Chai Ho Satay: Cheap and Good!

Updated 26 Mar 2021

When I last wrote about Chai Ho Satay in 2013, the satays were going for 38 cents each! They have since increased to 50 cents but are still one of cheapest satays you can find! Not only are they cheap, I think the satays are actually better than the last time as well! It could be that our 2nd generation hawker, James Zhang has had 8 more years to hone his grilling skills. The meat is tender and fragrant and most importantly, the piece of fat is nicely charred and bursts in your mouth to cover your palate with that wonder pork aroma! Now that is what pork satay is all about! Best of all, at 50 cents, it is one of the cheapest satay available!  The peanut sauce is good but doesn’t quite have that kick and they don’t provide any pineapple puree. Even then, my daughter Megan and I did find ourselves back at the stall to enjoy the satay within 2 weeks.  As such we’ve given it a rating of 4.5/5


James started working at the stall 17 years ago right after NS. The stall itself started when Clementi market first opened some 40 years ago. They actually started with only bak kwa but soon added satay to the offering. James tells me that they they use a Malay style marinade, so even though they do sell pork satay, it isn’t strictly a Hainanese style satay, which is why they don’t add the pineapple puree to the gravy.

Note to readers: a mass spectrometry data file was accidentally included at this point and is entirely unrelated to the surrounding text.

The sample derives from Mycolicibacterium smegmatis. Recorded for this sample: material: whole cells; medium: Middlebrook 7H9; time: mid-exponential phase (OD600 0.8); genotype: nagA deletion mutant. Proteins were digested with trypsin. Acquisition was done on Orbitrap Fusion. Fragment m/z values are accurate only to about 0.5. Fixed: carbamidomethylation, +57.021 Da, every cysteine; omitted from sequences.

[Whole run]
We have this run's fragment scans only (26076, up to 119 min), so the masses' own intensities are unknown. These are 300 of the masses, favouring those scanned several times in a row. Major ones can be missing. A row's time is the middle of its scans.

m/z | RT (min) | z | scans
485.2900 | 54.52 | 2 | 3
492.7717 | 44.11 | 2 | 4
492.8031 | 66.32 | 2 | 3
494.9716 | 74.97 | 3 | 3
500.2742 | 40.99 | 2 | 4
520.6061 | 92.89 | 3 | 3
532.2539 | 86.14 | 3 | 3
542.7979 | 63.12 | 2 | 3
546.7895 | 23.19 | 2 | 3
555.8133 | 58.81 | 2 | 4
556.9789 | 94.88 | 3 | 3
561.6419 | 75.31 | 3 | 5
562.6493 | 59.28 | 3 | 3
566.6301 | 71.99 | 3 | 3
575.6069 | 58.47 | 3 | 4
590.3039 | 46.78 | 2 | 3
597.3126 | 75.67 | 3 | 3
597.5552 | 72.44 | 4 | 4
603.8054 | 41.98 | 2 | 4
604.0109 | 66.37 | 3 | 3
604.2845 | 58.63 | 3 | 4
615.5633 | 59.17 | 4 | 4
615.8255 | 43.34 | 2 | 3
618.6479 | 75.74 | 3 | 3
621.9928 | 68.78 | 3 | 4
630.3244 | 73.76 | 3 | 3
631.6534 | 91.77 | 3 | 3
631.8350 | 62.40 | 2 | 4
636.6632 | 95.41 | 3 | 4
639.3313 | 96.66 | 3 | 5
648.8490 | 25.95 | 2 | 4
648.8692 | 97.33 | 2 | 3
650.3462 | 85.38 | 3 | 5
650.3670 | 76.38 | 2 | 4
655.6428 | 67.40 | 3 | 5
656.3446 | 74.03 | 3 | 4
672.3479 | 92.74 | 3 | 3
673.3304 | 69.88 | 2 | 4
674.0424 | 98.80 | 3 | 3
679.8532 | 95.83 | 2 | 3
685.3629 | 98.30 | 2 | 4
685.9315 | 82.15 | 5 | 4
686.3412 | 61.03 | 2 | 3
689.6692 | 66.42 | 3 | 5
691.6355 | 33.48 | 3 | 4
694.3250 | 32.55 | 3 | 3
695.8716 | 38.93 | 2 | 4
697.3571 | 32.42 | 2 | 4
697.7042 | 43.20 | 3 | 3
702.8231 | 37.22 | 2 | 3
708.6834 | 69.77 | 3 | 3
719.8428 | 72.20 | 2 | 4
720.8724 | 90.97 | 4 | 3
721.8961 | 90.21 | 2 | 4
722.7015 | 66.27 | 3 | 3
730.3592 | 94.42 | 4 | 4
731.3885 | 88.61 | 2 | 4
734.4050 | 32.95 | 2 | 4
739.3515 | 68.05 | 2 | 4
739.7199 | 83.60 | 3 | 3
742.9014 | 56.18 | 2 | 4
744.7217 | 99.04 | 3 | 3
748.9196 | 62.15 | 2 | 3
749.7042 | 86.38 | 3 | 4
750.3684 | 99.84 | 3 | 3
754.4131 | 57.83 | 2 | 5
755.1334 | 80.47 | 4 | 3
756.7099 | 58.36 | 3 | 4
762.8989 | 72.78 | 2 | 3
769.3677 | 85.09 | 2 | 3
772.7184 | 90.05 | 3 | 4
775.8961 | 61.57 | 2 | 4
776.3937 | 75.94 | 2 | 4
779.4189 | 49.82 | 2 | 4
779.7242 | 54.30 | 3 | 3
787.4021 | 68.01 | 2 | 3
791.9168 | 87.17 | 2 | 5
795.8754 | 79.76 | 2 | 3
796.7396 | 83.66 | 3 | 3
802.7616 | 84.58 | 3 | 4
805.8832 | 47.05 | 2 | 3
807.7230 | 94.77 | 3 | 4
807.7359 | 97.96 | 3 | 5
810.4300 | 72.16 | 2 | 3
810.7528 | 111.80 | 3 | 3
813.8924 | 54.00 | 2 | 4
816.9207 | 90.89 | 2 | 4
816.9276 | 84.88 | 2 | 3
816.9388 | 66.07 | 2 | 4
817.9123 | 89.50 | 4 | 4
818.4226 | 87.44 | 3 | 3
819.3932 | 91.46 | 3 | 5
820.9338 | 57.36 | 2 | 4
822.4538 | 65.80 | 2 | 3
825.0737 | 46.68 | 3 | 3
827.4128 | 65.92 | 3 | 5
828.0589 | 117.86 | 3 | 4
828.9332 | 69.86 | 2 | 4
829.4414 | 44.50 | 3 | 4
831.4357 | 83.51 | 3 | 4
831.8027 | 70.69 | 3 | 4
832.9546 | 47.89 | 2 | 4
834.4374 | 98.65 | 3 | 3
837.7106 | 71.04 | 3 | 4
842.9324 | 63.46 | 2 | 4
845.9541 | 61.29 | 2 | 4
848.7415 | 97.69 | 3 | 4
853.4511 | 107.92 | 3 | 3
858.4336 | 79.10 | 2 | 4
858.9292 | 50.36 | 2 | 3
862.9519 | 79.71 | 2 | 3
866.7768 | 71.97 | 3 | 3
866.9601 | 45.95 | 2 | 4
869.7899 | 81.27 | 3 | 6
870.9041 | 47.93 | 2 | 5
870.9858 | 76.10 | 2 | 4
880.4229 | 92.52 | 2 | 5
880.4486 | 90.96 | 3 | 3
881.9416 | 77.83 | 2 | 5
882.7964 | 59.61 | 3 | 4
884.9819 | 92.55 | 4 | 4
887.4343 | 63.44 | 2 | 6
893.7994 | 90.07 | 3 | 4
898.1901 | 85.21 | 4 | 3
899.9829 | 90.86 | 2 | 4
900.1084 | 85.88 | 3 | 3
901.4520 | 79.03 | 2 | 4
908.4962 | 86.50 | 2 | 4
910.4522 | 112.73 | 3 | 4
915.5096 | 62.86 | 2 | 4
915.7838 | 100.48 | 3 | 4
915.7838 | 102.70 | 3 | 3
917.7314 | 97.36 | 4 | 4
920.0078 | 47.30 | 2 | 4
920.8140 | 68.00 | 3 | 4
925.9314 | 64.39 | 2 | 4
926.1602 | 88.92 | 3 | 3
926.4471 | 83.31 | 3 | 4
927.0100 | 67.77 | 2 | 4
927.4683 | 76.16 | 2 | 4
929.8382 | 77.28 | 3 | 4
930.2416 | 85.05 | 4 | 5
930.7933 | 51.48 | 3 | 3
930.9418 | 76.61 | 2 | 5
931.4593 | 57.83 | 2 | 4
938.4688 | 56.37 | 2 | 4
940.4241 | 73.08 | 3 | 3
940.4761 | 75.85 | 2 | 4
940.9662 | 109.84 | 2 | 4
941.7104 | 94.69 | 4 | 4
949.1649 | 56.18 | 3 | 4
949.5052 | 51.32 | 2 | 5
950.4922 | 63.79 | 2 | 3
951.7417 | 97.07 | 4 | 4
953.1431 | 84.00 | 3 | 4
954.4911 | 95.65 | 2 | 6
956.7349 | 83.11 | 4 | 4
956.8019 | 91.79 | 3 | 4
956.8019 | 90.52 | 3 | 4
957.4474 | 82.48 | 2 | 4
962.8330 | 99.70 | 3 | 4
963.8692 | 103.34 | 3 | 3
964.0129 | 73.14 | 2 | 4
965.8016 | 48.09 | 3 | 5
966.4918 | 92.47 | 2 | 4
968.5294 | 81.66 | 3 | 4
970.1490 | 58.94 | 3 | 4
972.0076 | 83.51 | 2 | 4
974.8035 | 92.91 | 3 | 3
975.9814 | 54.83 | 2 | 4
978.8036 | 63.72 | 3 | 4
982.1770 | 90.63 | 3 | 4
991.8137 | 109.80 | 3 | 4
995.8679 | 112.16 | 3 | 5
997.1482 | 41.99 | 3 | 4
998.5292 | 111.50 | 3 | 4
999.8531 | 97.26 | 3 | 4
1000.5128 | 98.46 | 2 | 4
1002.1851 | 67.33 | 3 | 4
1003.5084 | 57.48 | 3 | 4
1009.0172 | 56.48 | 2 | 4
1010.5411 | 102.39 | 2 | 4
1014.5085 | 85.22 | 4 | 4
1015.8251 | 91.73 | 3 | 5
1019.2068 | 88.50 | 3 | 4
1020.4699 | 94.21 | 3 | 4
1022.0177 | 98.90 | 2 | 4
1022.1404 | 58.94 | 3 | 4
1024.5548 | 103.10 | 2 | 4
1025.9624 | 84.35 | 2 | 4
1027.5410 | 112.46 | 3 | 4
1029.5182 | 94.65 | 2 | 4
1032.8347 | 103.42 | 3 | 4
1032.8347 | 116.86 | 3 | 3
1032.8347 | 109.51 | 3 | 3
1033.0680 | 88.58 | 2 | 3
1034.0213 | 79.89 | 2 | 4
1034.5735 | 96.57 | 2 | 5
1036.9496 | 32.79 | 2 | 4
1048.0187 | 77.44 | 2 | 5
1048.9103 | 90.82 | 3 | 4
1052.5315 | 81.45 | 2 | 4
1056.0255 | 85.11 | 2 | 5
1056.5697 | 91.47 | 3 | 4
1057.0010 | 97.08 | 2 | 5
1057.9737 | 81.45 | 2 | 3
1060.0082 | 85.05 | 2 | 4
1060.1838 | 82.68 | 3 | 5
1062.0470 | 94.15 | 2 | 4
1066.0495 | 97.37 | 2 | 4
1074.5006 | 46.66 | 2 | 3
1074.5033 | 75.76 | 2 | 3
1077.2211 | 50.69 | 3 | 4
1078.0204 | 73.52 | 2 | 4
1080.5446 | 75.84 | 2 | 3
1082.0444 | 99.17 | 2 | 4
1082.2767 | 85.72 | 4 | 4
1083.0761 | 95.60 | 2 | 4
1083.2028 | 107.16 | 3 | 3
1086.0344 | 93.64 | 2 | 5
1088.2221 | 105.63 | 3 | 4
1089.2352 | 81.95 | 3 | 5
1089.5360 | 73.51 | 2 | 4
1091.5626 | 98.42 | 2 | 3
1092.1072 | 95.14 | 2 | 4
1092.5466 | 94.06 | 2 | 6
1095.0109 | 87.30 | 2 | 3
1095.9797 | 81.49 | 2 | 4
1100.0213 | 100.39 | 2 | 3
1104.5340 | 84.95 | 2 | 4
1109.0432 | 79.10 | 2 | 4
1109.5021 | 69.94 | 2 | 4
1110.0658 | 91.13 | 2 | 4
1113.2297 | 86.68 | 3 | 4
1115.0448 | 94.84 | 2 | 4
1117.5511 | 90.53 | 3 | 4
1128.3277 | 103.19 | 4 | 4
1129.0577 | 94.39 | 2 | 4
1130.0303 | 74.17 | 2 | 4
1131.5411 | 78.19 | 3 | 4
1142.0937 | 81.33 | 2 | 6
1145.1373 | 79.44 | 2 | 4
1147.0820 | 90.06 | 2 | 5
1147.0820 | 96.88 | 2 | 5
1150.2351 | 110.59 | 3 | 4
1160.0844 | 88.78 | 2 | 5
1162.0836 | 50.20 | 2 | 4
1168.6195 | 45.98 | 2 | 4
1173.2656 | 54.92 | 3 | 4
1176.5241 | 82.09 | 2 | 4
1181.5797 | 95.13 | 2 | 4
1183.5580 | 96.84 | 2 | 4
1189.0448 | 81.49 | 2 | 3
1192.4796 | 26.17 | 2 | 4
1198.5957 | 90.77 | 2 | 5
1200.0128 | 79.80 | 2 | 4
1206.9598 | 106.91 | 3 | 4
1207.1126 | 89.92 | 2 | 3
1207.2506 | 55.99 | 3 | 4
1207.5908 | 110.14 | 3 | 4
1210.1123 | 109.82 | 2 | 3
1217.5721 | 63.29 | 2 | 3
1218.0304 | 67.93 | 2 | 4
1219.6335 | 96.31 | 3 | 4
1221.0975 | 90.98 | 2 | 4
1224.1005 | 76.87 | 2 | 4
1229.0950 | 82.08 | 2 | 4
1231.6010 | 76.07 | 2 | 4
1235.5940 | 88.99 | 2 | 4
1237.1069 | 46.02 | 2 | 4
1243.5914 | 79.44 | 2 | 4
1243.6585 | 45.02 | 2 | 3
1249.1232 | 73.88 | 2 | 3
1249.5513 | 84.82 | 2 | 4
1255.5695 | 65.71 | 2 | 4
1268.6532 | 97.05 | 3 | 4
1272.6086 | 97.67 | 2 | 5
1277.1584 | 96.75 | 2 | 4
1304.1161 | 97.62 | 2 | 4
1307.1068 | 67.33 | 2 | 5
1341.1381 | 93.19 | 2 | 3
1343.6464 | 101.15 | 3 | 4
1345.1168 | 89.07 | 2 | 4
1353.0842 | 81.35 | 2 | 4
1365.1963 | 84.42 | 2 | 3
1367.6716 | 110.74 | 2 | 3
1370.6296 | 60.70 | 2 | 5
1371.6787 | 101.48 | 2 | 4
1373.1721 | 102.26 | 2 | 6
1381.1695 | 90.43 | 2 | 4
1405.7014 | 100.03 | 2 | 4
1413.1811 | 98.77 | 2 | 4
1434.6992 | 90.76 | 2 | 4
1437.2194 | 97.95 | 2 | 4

Satay grilling

This is one of the few stalls that claim that they are still making their own satay and peanut sauce.  They only operate one stall and have no plans to franchise or expand as they are very contented just to focus on providing the best satay for their customers. Now, this type of artisan attitude is what makes our hawker culture so special. I think too many next generation hawkers nowadays are too focussed on expanding quickly and not being able to maintain food quality. Hopefully, they can learn from the example of Chai Ho and just focus on perfecting their craft! Looking at their perpetual queue, I think it can still be a lucrative business model!


One of the best and certainly one of the cheapest satay around!